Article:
COLUMBUS, Neb. — The midday heat roiled, and train whistles blared.
A crowd of 50 clapped politely, and a man pedaling by — hauling the equipment of his lawn company in a small trailer — craned his neck to hear a little.
The coach who may hold the keys to Nebraska’s football season sported a black shirt, khakis and cowboy boots. But you know Erik Chinander is the defensive coordinator of NU by the belt buckle with the trademark skull-and-crossbones carved into it. Just above the logo, the word “Blackshirts.”
“Rebuilding a culture with 100-plus people on the team is dirty, nasty work,” Chinander said. “You can either do right or you can do it fast.”
Well, NU didn’t do it fast. A 12-20 record in the first three years of Scott Frost attests to that. But Chinander believes his boss has done it right, and the proof can be found on defense, which seemed like an afterthought upon Frost’s arrival.
The Nebraska defense, maligned for years as too small, too indifferent, too soft for the Big Ten, has emerged under Chinander as the bunch most prepared to resurrect the Huskers’ fortunes in their new league.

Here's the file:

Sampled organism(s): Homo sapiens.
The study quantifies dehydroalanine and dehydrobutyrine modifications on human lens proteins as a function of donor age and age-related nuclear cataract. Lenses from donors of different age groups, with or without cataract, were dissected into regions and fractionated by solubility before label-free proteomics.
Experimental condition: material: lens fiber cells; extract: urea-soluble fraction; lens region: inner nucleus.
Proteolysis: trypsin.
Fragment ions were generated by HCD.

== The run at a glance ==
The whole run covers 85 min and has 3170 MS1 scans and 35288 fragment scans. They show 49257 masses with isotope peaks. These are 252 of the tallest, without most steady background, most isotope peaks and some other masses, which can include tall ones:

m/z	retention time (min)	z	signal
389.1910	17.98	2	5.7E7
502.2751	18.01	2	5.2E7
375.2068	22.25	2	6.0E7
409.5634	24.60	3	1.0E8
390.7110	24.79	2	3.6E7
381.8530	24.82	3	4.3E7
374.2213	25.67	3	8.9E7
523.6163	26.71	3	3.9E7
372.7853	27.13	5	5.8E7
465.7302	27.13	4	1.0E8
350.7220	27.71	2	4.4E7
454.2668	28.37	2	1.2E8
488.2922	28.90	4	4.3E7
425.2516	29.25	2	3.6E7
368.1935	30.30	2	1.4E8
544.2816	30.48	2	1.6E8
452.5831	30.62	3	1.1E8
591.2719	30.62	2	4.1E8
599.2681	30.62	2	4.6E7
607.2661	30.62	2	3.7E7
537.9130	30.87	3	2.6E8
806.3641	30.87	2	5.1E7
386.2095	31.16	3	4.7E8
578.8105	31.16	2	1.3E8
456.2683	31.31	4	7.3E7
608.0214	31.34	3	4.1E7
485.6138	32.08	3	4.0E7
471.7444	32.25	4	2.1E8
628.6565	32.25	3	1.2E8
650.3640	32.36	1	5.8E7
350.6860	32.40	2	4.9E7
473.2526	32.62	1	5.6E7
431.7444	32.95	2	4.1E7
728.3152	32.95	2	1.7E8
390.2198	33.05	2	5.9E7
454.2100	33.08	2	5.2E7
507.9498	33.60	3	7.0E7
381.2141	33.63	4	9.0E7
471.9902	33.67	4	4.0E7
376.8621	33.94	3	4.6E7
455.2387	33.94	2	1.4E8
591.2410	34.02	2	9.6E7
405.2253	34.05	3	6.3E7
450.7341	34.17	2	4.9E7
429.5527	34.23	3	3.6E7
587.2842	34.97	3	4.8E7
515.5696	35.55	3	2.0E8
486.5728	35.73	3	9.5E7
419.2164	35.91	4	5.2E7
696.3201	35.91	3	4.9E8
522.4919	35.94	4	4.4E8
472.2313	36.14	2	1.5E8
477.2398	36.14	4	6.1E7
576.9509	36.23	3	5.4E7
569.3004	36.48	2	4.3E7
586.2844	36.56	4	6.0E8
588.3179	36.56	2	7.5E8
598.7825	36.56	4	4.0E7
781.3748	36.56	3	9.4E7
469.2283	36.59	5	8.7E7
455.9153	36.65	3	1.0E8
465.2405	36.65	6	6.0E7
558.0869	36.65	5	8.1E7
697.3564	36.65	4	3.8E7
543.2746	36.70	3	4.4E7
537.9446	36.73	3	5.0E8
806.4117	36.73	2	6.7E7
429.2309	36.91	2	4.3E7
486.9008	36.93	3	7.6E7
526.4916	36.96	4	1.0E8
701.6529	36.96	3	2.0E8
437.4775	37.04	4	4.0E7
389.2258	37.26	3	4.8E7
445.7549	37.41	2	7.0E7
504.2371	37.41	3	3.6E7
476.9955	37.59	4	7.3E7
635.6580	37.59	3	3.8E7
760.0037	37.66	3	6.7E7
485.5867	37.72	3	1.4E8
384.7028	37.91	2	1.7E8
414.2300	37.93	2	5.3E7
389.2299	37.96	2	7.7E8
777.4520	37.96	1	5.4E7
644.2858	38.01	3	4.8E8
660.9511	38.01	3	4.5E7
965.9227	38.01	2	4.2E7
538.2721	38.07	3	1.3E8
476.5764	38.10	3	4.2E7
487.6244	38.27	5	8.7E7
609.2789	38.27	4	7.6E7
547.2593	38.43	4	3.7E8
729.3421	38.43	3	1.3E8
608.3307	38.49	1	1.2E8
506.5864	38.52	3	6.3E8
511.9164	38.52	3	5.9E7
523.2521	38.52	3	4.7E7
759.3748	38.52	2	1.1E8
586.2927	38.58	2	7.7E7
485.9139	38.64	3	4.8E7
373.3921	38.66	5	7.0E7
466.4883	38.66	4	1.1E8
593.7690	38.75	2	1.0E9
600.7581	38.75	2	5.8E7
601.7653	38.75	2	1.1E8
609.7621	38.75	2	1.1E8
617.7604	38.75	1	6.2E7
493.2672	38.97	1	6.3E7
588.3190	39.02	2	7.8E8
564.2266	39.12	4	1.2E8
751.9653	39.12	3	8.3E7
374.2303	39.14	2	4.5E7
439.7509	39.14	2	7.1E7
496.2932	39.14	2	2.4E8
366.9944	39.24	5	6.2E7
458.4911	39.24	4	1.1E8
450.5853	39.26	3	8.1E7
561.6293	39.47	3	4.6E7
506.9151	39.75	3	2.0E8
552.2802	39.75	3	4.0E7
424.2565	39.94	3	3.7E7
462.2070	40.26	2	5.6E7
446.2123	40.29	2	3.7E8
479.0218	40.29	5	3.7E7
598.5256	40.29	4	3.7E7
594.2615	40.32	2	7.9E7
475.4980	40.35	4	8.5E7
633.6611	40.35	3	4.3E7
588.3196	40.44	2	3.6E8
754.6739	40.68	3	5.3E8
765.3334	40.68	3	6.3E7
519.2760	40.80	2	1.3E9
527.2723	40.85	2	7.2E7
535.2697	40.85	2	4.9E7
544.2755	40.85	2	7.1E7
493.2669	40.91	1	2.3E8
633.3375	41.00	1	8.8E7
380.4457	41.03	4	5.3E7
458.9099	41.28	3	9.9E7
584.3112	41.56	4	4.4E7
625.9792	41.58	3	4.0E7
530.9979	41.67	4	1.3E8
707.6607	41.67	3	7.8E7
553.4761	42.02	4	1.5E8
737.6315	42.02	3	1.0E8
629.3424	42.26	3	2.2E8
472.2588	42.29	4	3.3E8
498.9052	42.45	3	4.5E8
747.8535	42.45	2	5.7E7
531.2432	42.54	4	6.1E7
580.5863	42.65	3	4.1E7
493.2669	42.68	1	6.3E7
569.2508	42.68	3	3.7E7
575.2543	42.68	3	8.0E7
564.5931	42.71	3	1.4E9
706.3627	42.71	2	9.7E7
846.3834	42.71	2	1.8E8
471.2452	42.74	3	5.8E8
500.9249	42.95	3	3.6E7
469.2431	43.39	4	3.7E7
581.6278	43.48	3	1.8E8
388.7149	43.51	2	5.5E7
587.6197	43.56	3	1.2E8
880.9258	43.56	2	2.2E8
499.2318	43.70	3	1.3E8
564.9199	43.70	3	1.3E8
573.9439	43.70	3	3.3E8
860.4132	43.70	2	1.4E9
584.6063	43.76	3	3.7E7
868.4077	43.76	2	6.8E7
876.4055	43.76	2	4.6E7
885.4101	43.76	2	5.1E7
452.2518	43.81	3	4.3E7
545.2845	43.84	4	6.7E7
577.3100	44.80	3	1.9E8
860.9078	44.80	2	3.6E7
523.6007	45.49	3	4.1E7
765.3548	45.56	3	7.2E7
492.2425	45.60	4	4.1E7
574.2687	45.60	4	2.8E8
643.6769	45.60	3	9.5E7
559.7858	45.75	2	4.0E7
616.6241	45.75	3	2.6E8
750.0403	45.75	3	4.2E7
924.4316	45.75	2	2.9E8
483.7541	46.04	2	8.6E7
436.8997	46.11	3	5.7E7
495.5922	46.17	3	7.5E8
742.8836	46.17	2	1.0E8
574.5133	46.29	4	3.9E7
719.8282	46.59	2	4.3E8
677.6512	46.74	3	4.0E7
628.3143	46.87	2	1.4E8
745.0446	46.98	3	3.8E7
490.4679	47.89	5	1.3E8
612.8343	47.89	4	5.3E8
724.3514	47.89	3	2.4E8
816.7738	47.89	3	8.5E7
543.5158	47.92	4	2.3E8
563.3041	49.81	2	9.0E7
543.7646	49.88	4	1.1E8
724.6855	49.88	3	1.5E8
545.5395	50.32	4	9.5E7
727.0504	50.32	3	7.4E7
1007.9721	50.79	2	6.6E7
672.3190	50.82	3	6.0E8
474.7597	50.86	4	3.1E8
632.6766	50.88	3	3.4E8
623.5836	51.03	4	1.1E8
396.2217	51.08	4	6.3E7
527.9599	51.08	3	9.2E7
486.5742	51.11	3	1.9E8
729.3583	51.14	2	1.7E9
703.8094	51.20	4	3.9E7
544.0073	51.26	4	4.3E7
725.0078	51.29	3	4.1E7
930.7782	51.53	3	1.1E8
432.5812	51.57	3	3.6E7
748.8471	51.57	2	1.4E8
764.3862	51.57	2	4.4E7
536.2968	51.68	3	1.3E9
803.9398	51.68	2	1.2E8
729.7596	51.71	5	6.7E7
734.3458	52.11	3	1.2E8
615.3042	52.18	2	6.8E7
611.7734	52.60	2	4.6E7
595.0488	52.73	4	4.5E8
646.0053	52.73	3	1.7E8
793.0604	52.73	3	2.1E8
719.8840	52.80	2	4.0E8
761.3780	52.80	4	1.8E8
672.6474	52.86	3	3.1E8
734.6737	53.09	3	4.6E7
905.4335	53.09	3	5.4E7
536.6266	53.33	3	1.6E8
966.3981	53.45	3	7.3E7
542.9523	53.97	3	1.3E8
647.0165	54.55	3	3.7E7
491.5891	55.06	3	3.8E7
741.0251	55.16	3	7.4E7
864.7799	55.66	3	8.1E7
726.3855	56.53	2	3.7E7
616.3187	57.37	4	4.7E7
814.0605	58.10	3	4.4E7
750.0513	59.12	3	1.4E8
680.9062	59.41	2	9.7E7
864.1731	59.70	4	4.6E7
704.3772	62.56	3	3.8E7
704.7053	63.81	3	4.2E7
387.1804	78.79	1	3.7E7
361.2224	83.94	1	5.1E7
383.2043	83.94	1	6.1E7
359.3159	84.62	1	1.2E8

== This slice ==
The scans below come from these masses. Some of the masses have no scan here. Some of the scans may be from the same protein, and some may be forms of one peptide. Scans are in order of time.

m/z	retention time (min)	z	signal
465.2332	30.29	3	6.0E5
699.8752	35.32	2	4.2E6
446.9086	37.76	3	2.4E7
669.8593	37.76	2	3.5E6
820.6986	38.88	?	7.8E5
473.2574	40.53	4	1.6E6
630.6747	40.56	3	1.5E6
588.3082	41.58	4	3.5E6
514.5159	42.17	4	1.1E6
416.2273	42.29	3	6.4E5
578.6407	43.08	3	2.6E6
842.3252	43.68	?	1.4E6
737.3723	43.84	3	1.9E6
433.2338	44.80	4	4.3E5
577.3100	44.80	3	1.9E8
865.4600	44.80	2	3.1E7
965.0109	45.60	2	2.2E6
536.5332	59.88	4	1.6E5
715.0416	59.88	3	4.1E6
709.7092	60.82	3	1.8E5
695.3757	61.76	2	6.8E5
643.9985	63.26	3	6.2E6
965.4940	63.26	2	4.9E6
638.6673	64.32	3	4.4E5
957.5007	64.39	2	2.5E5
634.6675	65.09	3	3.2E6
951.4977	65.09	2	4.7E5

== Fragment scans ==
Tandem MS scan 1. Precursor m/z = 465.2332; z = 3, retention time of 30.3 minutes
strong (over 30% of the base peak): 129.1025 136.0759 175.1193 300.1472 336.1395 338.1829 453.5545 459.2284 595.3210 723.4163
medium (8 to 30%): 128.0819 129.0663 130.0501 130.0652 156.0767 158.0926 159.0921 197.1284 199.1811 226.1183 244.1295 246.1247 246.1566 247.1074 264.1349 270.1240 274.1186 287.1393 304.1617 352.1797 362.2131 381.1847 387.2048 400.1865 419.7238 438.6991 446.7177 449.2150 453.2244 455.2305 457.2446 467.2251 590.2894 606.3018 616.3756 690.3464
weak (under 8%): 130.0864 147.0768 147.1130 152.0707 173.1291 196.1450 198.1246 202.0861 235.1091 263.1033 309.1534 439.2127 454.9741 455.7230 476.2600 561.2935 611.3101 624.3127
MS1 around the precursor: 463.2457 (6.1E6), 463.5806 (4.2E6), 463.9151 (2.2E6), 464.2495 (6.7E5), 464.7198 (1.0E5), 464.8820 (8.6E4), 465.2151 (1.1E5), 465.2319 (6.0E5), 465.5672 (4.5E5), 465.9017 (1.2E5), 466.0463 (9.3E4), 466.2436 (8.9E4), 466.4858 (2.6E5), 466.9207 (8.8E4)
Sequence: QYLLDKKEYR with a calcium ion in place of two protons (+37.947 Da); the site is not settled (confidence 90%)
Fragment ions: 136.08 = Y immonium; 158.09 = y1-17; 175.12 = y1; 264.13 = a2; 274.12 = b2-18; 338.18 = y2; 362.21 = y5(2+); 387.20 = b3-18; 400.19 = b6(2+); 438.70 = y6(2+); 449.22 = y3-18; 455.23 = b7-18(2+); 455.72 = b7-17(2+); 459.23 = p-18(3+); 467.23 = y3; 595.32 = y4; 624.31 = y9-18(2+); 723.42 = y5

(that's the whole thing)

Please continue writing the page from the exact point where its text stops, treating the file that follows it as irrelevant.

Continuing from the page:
The defense, for the first time since we’ve started the Camp Countdown, has a far bigger presence in the top half of our list. The Countdown is a combination of a player’s performance, potential and position value, and the Blackshirts — while not quite back to glory yet, Chinander said — are at least knocking on the door.
Four sixth-year, super-senior starters. A defensive line that returns every key piece. One of the league’s best cornerbacks in Cam Taylor-Britt. Continuity in position coaches, including two who have been at NU all four years with Frost.
It points to a good year statistically, perhaps as good as Chinander’s 2017 defense at Central Florida that forced 32 turnovers and logged 27 sacks in 13 games. Does Chinander believe that’s possible?
“Yeah, I do. The potential’s unlimited for these guys. It’s partly due to the leadership we got, partly due to the people we have coming back, and then some of the youth that’s being infused into this thing.
“You can have all the talent in the world, but if you don’t believe in yourself, it’s really hard. I think they have that belief in themselves that ‘we can do whatever we want to.’ I’m not telling them what they have to do, and those goals? They’re setting them pretty high. But they believe they can do it, so we’ve got a chance.”
When speaking to fans, Chinander used an example from this spring, when starting safeties Deontai Williams and Marquel Dismuke treated each rep like a game. They had no interest, even as sixth-year seniors, in taking a few breaks from the grind.
“I’m trying to take care of them because they’re old. ... I’d send young guys in there, and Deontai, he’d be waving me off,” Chinander said. “The rest of the team sees the attitude and the leadership those guys bring, and just the love for playing football.”